How does bankruptcy affect buying a house
When and How to Find a Home Loan
Understandably, mortgage companies want some form of reassurance that the borrower is on a safe and responsible financial track. Many lenders prefer to see three things when considering loaning money to someone following a bankruptcy:
- A two-year stretch of on-time bill payments
- A down payment
- A steady income
The one non-negotiable item on the list is a reliable income. The other two – two spotless years of credit and a down payment – aren’t quite set in stone. Some lenders will be willing to provide a loan sooner than two years if there is evidence of responsible bill payment on a car or secured credit card plus reliable income.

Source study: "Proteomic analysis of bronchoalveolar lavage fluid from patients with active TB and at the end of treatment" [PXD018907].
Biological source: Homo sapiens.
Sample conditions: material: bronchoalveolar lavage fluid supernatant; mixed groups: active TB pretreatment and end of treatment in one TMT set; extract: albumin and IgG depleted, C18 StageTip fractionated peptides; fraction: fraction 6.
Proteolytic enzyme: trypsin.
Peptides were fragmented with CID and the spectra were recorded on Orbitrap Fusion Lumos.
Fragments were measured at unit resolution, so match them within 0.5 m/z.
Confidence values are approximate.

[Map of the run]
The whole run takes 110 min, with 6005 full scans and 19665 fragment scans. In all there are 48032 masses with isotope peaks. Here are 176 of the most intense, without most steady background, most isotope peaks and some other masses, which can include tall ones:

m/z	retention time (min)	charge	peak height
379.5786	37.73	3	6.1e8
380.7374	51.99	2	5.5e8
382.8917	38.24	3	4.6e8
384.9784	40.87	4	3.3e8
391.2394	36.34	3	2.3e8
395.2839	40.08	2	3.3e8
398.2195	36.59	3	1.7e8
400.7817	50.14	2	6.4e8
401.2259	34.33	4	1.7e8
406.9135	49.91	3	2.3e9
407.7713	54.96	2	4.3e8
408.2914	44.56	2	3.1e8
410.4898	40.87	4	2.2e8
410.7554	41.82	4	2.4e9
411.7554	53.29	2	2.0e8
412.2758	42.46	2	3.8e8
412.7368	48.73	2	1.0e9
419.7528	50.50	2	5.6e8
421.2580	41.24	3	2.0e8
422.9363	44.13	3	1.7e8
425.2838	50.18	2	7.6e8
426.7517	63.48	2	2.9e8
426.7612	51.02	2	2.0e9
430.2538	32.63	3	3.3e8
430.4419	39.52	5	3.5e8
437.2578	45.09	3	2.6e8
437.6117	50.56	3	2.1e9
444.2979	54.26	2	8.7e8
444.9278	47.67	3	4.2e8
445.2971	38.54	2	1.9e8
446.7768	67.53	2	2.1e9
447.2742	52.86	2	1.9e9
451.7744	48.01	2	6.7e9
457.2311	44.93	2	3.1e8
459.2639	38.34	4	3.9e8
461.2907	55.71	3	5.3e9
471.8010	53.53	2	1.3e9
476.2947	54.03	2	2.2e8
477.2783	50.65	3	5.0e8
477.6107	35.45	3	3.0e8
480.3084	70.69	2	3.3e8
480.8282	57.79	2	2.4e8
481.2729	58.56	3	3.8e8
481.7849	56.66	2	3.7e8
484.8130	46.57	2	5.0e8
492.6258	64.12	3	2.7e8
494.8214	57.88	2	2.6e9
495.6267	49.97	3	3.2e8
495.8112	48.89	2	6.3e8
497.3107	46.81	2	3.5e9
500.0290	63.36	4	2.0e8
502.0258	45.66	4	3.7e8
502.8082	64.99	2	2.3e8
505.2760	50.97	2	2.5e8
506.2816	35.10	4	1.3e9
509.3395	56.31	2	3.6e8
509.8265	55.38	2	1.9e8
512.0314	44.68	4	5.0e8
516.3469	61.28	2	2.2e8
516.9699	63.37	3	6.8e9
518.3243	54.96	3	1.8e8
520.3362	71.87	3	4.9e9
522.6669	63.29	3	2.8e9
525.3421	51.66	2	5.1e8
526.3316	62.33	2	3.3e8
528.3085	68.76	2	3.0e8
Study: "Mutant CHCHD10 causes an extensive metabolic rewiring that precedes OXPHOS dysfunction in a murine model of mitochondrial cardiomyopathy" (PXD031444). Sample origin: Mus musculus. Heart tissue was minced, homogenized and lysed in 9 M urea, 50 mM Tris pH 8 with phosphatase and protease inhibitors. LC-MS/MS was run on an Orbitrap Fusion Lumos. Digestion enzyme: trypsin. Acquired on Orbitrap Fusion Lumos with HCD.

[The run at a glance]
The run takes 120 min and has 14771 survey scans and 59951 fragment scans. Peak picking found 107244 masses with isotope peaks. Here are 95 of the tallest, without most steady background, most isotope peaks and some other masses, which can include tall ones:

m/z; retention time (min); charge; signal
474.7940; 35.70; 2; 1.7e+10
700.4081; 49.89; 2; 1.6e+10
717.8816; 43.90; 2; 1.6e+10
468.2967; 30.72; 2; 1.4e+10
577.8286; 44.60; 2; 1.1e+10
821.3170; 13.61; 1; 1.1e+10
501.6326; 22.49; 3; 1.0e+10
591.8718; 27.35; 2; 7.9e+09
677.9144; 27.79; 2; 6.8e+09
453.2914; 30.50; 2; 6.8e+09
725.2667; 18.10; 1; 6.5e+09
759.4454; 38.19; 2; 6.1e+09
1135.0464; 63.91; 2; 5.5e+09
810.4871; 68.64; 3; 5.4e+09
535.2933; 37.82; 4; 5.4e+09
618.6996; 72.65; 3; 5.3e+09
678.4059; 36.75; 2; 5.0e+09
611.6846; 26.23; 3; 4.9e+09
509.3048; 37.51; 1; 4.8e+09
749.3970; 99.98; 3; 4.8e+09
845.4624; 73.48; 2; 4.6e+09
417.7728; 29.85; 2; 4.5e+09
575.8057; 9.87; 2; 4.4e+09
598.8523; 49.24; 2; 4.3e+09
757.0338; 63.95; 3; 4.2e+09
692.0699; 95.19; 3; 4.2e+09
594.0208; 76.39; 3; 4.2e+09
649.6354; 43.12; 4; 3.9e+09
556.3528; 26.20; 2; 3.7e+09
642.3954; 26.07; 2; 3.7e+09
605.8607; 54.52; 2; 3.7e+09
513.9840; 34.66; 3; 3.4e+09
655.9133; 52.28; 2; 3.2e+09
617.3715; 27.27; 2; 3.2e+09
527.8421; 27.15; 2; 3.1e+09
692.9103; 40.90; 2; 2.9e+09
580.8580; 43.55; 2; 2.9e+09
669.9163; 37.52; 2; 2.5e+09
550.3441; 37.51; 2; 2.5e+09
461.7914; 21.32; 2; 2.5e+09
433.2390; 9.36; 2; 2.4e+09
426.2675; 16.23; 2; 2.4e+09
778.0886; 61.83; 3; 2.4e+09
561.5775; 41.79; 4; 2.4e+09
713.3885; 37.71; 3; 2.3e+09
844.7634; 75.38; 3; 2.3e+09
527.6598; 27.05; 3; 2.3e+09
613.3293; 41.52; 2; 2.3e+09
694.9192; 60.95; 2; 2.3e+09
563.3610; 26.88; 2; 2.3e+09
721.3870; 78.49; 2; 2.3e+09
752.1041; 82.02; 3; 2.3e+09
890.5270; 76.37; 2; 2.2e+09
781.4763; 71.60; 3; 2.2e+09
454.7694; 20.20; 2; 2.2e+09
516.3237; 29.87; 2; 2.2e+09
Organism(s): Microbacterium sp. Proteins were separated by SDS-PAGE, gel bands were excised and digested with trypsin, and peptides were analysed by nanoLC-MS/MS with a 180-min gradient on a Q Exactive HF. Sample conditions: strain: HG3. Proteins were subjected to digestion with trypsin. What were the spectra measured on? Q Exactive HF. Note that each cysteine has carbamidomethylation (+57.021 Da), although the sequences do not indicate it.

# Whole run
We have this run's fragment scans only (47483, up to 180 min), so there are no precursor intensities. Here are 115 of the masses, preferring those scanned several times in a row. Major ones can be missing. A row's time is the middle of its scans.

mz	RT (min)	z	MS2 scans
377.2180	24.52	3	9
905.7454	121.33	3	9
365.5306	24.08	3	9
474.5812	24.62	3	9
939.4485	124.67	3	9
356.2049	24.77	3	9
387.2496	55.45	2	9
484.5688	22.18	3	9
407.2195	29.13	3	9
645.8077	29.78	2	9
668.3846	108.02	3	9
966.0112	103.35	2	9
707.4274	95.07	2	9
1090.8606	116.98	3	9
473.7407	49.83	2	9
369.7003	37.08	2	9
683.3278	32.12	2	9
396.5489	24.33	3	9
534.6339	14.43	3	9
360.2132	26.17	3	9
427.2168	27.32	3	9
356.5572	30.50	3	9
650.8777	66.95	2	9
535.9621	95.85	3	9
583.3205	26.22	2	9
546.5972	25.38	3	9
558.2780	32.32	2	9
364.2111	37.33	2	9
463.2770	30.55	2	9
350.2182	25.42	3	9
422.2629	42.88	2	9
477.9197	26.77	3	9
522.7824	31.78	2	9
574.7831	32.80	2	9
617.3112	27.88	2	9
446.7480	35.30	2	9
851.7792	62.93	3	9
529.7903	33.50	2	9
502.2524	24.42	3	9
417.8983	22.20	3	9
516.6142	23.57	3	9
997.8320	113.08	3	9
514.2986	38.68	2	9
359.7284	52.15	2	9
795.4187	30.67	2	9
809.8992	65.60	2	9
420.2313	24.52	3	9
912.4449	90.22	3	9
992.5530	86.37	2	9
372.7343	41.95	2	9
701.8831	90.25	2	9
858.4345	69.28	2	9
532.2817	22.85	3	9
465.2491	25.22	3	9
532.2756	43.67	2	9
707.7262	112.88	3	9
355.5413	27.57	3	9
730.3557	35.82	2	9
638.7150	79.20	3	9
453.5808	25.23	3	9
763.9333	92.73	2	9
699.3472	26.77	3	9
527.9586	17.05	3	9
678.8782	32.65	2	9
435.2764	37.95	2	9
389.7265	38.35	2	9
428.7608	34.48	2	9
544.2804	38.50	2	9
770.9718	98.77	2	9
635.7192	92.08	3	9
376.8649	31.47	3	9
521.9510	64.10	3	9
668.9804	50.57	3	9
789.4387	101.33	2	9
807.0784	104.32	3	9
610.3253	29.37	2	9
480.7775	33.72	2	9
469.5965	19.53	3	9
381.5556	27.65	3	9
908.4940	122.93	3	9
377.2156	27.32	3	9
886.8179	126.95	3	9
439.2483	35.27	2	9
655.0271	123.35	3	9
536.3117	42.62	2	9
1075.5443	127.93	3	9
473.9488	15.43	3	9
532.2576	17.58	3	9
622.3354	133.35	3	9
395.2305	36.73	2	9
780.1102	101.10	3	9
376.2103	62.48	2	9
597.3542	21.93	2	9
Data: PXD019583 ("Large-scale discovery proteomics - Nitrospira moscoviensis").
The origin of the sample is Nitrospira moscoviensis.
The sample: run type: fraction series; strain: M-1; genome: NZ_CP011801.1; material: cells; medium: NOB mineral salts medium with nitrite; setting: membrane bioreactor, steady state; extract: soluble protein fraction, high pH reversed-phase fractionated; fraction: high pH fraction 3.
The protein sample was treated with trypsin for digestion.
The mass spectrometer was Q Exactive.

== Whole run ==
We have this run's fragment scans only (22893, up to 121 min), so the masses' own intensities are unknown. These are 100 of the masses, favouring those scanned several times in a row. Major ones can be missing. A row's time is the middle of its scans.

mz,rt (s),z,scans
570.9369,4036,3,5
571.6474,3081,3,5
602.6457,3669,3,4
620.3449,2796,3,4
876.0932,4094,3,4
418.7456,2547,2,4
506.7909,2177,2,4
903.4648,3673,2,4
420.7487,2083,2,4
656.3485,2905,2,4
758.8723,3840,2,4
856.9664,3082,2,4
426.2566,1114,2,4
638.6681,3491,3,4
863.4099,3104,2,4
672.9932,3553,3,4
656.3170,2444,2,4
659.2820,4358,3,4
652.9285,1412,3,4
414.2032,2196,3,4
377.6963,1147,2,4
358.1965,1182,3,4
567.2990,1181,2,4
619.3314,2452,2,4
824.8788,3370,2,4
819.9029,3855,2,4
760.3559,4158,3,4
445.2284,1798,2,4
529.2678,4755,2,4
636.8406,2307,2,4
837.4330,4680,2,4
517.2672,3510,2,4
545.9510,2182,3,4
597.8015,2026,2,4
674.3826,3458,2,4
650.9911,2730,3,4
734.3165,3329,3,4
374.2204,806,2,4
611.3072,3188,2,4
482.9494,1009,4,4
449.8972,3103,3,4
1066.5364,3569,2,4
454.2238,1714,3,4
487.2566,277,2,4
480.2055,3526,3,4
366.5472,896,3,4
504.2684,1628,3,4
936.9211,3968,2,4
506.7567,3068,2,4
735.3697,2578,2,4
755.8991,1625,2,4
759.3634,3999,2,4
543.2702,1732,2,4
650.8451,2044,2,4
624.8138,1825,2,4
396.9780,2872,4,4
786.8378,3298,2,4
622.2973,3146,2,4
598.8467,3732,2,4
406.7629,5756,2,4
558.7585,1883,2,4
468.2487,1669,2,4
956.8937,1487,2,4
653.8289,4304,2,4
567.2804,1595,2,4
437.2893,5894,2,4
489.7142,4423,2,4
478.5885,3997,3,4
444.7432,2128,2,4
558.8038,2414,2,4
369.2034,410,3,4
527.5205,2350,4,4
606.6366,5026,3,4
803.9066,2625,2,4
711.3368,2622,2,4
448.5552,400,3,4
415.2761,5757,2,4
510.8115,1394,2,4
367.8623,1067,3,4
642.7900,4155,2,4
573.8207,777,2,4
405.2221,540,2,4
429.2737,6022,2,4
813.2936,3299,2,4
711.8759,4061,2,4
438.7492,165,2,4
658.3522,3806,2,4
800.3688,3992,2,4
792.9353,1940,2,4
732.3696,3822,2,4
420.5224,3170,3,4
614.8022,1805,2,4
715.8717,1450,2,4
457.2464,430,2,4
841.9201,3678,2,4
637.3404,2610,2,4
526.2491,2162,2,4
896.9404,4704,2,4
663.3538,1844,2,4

Likewise, with a steady work history and a down payment (even a small one), it’s not impossible for someone just coming out of bankruptcy to secure 100-percent coverage on a home loan.
Finding a reputable lender willing to loan a home’s total value to someone just beginning the process of rebuilding their credit, and with an on-again off-again employment situation, is a tall order, and probably not a good idea for the would-be borrower. Post-bankruptcy borrowing should be undertaken at a slow pace and with an eye toward the future. With proof of responsible borrowing and spending, home ownership won’t be far off.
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